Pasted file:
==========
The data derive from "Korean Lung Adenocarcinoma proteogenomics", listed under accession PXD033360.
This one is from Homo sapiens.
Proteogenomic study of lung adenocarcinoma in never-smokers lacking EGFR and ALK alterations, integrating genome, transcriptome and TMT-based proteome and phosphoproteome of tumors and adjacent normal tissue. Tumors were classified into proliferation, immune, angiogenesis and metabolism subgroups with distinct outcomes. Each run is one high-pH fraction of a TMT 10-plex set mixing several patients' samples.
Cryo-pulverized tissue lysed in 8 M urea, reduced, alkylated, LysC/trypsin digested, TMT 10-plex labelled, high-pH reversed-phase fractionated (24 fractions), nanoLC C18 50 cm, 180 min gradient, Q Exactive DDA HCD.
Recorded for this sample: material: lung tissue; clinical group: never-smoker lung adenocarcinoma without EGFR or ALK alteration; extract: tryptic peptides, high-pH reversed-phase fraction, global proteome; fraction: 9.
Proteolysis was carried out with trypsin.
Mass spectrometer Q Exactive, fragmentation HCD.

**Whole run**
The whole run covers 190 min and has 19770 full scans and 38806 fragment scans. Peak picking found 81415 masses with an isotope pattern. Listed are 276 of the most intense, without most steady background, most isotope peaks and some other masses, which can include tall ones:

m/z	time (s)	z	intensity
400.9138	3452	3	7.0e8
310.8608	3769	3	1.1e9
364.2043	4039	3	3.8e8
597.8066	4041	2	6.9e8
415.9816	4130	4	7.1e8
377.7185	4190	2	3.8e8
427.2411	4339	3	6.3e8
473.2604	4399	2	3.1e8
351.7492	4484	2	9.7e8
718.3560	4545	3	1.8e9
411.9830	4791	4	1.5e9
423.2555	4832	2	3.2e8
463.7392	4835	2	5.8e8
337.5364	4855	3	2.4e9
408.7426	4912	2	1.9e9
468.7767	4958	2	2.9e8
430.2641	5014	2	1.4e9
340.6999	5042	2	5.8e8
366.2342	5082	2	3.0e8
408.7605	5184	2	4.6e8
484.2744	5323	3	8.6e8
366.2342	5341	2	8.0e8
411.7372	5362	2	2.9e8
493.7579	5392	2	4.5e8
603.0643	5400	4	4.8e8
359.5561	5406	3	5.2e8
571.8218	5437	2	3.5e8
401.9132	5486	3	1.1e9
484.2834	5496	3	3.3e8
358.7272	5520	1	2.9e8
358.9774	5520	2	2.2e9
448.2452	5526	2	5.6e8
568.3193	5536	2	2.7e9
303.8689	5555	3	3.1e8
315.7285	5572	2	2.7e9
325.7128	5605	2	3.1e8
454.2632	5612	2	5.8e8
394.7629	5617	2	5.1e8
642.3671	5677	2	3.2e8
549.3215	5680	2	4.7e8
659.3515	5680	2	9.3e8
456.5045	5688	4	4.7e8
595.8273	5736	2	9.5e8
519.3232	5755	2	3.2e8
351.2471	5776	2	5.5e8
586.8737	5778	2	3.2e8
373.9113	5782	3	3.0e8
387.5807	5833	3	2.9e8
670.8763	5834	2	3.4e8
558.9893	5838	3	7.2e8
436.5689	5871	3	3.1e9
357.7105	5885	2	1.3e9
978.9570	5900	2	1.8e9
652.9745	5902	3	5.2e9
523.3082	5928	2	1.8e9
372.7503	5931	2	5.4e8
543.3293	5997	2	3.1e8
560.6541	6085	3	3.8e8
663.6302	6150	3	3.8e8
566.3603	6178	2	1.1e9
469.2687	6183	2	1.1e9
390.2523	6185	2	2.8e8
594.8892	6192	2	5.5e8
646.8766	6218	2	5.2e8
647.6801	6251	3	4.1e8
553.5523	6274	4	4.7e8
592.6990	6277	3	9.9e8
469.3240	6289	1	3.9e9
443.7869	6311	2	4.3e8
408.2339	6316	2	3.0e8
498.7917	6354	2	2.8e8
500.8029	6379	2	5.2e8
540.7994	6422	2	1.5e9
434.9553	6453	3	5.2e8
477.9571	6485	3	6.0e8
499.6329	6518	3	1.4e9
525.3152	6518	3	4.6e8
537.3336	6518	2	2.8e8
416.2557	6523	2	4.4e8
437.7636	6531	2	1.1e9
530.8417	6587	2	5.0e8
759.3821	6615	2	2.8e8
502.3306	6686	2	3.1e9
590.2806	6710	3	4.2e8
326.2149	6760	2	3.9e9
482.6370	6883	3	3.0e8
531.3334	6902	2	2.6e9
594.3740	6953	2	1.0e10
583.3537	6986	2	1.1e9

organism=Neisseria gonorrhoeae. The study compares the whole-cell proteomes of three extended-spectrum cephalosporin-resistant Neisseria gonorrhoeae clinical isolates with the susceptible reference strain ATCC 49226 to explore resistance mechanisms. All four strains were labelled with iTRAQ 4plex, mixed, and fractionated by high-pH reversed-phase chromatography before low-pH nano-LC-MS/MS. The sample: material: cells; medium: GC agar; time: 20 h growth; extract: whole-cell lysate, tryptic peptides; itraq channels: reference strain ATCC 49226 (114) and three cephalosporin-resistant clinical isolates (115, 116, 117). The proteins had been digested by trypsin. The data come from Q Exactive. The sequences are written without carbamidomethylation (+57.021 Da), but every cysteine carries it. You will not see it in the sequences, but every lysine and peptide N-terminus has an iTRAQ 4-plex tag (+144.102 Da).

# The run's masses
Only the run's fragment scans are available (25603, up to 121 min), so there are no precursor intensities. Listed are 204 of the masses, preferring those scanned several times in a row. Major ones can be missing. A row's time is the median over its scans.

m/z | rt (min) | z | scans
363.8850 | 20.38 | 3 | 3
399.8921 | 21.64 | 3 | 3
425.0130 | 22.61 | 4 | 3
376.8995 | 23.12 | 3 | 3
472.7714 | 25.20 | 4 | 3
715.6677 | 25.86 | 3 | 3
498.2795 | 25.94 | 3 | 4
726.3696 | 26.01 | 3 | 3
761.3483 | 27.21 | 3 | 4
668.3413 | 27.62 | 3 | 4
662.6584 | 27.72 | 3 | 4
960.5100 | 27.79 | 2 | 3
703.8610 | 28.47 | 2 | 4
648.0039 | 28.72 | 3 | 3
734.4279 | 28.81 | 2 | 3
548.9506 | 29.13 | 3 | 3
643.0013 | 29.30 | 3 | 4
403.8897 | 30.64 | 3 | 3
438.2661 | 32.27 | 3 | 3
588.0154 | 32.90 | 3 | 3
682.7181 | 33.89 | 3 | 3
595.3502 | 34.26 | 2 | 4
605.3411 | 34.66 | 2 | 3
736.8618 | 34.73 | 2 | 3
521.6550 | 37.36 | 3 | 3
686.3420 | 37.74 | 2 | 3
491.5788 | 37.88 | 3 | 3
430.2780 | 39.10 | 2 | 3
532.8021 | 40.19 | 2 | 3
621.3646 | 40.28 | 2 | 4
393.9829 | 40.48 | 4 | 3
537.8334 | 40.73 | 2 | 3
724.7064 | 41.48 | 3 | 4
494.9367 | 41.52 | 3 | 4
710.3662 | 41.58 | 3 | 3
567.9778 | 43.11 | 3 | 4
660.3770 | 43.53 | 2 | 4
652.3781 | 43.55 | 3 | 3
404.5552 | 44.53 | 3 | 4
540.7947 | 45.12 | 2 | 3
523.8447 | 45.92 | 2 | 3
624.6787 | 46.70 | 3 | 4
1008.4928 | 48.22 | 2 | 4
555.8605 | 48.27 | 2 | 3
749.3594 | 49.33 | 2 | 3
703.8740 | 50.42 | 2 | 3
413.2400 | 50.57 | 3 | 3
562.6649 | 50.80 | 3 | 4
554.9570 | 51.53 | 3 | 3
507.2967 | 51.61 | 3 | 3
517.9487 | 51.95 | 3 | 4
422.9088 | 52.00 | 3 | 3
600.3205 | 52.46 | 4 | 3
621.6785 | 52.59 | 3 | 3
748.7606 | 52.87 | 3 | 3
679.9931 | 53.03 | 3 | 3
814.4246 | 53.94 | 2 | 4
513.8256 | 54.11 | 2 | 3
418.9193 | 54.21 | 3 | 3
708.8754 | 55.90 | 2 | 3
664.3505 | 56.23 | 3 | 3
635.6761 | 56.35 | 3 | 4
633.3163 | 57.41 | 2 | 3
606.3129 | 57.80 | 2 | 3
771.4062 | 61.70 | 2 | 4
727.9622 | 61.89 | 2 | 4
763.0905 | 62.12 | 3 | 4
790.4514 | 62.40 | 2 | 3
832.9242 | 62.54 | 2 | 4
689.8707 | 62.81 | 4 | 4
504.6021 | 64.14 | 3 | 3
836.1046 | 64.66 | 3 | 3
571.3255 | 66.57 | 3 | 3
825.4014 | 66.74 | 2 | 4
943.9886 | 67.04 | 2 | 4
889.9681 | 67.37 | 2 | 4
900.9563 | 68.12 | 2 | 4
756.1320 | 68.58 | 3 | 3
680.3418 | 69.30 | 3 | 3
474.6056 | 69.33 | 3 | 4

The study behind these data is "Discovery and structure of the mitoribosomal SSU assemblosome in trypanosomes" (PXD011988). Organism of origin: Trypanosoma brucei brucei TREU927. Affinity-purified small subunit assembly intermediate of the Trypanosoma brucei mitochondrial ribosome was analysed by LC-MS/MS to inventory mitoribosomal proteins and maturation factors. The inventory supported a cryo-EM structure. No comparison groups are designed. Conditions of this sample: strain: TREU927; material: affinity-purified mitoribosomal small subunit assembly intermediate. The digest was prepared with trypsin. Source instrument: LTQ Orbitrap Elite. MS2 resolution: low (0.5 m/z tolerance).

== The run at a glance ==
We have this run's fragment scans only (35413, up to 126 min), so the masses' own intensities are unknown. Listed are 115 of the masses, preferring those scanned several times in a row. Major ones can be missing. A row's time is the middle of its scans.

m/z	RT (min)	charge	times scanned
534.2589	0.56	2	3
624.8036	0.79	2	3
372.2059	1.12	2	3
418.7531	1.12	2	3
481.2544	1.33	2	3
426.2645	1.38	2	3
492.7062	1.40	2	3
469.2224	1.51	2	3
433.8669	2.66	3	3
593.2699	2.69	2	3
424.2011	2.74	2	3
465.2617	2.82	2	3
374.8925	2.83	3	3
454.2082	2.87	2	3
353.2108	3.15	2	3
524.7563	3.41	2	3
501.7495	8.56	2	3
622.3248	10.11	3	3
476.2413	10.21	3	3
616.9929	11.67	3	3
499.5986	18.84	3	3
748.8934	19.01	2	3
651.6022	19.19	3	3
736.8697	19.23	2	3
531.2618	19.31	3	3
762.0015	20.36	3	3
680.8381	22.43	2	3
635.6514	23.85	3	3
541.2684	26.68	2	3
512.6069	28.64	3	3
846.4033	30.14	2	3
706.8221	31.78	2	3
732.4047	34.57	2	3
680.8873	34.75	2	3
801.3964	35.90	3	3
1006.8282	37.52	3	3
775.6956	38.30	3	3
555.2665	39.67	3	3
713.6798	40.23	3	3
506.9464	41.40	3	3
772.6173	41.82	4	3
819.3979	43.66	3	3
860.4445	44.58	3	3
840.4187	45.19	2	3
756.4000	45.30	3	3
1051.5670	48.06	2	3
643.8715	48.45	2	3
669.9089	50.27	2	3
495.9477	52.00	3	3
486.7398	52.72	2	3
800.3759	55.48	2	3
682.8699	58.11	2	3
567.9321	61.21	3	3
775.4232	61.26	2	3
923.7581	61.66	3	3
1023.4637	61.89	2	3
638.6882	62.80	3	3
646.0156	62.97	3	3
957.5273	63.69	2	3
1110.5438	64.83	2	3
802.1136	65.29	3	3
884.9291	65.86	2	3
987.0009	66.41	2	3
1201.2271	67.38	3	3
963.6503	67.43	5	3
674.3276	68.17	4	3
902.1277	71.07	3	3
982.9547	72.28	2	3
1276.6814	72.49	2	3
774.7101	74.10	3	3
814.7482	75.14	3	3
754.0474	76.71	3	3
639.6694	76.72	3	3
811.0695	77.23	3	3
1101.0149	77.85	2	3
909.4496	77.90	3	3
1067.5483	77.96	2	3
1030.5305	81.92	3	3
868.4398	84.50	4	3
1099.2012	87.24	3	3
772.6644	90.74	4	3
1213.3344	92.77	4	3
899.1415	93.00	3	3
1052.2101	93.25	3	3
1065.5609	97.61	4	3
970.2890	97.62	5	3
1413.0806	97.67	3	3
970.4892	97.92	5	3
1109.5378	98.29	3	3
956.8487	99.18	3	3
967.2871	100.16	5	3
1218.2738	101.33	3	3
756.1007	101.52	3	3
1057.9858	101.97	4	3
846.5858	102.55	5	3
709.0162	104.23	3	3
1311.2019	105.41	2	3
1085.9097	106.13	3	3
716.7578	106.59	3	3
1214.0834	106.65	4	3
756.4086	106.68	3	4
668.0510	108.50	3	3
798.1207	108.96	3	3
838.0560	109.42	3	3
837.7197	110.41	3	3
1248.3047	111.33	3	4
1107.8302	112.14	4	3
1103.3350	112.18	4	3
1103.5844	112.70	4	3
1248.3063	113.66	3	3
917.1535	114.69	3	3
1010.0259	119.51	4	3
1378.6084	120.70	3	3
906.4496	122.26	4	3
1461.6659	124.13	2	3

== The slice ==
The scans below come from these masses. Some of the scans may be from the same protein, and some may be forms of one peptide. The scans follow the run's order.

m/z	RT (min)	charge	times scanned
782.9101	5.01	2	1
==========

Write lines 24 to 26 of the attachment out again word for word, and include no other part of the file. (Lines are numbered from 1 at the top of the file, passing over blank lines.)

337.5364	4855	3	2.4e9
408.7426	4912	2	1.9e9
468.7767	4958	2	2.9e8